We all love diamonds. There is something really special about them, and we are here to talk about it.
What is it that makes them so shiny, so satisfying to look at? What are the characteristics of a diamond? Those special features that make them so special? Find out more about it in the article below.
We all know that diamonds are minerals with crystal structures, formed when the carbon molecules. They form when the carbon is exposed to extreme heat and pressure inside the Earth’s mantle, more than 100 miles deep below the surface.
Now that is just the beginning of the journey for that gem, after being mined from the Earth, each and every diamond is carefully examined and processed in order to be presented as a part of an earring, ring, necklace, or maybe sold individually.
That process is what gives the diamonds those characteristics they are famous for, the 4 C’s – Carat, Color, Clarity, and Cut.
Let’s dive in and explore what that means, and how to understand these amazing gems!
Origins Of The 4C Quality System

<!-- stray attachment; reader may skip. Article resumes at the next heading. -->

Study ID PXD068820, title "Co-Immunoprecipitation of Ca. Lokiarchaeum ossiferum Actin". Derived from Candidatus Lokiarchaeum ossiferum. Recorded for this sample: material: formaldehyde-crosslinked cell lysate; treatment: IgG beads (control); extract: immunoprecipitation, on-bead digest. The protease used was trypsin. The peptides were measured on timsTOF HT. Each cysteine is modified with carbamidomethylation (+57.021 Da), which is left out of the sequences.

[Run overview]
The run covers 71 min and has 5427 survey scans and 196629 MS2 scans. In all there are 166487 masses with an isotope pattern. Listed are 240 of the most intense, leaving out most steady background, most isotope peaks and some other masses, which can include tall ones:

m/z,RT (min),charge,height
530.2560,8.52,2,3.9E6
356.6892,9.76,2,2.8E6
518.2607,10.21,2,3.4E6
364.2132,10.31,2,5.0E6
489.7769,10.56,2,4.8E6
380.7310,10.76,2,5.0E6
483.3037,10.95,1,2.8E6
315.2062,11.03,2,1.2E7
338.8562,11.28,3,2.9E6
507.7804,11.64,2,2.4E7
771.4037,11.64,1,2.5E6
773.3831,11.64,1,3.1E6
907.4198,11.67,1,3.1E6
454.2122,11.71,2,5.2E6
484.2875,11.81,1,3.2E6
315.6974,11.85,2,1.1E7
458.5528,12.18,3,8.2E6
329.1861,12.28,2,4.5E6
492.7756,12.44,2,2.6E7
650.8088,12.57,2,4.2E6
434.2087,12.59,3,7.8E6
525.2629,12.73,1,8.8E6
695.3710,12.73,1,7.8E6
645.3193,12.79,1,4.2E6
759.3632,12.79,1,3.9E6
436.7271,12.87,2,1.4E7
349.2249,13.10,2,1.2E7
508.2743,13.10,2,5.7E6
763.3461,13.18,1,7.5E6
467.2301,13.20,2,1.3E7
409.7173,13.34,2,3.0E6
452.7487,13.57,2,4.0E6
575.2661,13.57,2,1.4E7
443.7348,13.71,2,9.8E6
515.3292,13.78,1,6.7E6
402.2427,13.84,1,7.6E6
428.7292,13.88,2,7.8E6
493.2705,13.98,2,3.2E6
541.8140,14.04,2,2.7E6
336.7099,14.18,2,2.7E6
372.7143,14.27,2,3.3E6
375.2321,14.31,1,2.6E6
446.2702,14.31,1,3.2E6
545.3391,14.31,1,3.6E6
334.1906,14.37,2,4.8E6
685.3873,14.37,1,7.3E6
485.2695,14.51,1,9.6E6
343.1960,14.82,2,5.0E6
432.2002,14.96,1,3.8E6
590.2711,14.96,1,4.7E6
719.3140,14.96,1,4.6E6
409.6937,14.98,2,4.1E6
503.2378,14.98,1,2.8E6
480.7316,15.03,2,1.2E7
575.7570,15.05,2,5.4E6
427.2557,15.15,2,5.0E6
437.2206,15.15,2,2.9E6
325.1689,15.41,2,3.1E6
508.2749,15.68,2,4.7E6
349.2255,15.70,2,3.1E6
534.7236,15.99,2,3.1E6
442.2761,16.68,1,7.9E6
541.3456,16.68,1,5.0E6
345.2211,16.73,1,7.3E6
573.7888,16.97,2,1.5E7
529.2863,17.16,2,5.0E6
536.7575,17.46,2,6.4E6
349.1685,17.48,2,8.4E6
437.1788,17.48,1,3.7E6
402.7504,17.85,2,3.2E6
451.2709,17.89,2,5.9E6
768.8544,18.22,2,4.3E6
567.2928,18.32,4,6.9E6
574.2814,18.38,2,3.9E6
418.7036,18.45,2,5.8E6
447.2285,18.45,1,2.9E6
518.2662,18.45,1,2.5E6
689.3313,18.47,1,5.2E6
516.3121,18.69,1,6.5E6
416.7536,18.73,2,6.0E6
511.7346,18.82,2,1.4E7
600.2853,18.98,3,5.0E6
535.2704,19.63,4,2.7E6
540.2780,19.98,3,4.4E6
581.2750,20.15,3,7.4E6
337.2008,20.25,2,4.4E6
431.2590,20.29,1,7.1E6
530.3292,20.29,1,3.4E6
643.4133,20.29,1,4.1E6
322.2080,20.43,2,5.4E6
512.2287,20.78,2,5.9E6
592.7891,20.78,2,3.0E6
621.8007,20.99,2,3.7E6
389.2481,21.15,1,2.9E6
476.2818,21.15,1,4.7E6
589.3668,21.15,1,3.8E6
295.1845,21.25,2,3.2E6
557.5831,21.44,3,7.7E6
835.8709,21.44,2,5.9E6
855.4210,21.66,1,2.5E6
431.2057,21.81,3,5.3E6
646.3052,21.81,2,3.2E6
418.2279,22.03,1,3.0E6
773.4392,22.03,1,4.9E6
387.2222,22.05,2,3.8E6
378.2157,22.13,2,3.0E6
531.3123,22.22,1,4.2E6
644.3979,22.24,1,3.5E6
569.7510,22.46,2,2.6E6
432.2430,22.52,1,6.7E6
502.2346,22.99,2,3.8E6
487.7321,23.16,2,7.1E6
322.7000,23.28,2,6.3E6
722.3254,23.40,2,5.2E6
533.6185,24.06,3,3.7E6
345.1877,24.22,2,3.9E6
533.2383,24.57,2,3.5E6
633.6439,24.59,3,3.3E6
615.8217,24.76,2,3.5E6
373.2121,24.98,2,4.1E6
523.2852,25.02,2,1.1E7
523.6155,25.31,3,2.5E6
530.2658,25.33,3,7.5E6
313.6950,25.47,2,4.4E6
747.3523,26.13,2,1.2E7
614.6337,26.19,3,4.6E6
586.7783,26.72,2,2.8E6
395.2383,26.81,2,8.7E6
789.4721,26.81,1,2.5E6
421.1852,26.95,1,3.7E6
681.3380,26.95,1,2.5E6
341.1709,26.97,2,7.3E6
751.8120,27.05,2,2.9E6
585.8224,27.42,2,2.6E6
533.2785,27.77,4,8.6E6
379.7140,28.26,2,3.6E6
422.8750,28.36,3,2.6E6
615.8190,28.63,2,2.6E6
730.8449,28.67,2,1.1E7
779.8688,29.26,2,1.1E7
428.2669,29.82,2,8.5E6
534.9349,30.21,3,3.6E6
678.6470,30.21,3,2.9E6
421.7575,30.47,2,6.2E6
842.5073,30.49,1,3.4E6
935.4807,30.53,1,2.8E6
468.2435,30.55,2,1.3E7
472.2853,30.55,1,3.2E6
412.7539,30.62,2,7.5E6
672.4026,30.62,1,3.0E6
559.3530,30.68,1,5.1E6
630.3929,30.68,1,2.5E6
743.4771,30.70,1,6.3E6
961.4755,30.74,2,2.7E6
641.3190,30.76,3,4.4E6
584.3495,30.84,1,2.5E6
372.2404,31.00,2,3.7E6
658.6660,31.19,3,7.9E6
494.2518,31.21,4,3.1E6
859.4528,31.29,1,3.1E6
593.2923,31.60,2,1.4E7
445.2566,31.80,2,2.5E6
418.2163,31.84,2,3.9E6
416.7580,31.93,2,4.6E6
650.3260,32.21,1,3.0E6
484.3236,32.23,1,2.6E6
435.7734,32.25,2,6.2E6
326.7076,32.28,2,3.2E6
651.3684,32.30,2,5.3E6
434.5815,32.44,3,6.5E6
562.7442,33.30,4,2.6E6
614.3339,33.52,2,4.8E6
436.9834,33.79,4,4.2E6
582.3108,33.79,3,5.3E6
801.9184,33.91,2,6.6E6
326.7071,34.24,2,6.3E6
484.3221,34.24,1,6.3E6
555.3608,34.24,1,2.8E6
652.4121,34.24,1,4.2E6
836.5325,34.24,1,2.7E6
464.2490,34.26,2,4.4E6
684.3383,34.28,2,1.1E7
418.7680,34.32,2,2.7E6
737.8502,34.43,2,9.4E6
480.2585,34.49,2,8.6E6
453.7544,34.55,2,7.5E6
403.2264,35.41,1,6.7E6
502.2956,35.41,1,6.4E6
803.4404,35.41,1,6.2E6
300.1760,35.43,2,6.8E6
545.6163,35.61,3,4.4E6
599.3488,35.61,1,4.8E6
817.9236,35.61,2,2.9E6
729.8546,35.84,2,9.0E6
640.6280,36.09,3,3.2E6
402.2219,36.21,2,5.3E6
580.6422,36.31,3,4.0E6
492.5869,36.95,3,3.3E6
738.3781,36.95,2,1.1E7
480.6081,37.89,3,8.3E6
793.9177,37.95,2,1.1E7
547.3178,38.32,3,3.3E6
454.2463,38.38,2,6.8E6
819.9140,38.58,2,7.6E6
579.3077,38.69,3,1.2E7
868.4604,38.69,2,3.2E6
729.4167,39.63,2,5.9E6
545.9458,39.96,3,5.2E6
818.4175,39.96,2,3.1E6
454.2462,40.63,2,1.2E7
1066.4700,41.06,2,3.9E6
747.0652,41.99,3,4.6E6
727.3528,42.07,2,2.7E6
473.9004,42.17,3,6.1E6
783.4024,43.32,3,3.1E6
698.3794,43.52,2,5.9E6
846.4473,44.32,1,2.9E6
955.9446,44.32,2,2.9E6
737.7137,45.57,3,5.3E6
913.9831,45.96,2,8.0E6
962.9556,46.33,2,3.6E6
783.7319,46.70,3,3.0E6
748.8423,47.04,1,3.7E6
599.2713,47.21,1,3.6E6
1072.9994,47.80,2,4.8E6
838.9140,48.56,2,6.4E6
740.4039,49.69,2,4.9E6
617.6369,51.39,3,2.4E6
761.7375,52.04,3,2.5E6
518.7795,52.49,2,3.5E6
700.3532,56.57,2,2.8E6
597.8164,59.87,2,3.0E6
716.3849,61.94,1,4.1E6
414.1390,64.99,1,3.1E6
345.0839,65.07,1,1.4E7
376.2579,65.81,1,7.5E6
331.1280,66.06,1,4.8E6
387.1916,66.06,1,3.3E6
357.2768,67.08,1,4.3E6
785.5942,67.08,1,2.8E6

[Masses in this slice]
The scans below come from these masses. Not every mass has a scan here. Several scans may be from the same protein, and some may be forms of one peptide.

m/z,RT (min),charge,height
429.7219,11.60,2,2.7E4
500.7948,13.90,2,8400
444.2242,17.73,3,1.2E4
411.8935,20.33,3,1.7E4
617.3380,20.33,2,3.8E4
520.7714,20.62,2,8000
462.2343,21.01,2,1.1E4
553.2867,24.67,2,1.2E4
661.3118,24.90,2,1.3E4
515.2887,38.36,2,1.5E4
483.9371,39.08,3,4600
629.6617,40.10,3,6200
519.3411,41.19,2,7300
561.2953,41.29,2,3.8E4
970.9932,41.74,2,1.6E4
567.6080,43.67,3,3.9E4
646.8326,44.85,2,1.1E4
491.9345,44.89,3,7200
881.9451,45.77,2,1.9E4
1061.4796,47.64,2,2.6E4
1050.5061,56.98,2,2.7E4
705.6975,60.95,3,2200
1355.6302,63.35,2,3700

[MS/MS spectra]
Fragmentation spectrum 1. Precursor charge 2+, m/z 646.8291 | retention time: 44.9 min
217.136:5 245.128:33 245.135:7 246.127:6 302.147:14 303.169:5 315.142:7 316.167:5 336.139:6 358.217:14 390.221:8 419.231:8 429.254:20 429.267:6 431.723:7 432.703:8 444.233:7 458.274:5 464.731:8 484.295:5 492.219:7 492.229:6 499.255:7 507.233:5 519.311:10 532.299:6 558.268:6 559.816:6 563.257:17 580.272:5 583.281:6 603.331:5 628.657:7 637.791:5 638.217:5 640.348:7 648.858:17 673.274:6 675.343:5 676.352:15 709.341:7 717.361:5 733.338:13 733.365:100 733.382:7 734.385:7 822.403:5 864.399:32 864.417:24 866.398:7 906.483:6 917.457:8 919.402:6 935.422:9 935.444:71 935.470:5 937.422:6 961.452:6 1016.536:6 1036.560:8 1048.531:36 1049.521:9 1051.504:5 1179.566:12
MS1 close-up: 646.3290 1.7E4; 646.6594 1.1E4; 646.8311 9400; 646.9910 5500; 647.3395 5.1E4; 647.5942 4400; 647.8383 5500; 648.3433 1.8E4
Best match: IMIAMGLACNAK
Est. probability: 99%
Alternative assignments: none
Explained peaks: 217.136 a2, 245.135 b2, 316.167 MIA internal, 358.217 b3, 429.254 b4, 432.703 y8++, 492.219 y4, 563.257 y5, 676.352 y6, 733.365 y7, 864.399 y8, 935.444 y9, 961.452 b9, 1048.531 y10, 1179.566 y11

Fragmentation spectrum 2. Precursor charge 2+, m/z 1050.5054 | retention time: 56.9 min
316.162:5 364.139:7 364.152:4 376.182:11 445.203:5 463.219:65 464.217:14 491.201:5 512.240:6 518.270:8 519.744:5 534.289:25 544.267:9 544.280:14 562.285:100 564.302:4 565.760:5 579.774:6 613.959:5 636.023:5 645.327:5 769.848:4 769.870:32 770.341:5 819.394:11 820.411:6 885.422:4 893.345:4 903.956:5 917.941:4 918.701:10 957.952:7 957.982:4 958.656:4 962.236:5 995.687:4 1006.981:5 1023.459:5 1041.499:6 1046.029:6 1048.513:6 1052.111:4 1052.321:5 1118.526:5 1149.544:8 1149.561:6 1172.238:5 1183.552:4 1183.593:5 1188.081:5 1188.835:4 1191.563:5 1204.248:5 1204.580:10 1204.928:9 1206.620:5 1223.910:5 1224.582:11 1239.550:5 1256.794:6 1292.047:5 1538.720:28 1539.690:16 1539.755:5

People know about diamonds and their value for a long time. And it was not an easy task for them to process or even measure diamonds before modern science existed.
The system we have in place today, the 4C’s was mentioned for the first time in the early 1940s as an idea created by Robert M. Shipley, founder of the Gemological Institute Of America.
He established GIA in order to provide formal training for the jewelers and wanted to create a network of knowledgeable people with ethical and scientific standards in the gem markets.
He came up with the 4C method in order to help his students remember the most important characteristics of a faceted diamond which are: carat, color, clarity, and cut.
That system was later popularized through advertising campaigns, lectures, and courses, within decades it was the best grading system, integrated into the international nomenclature.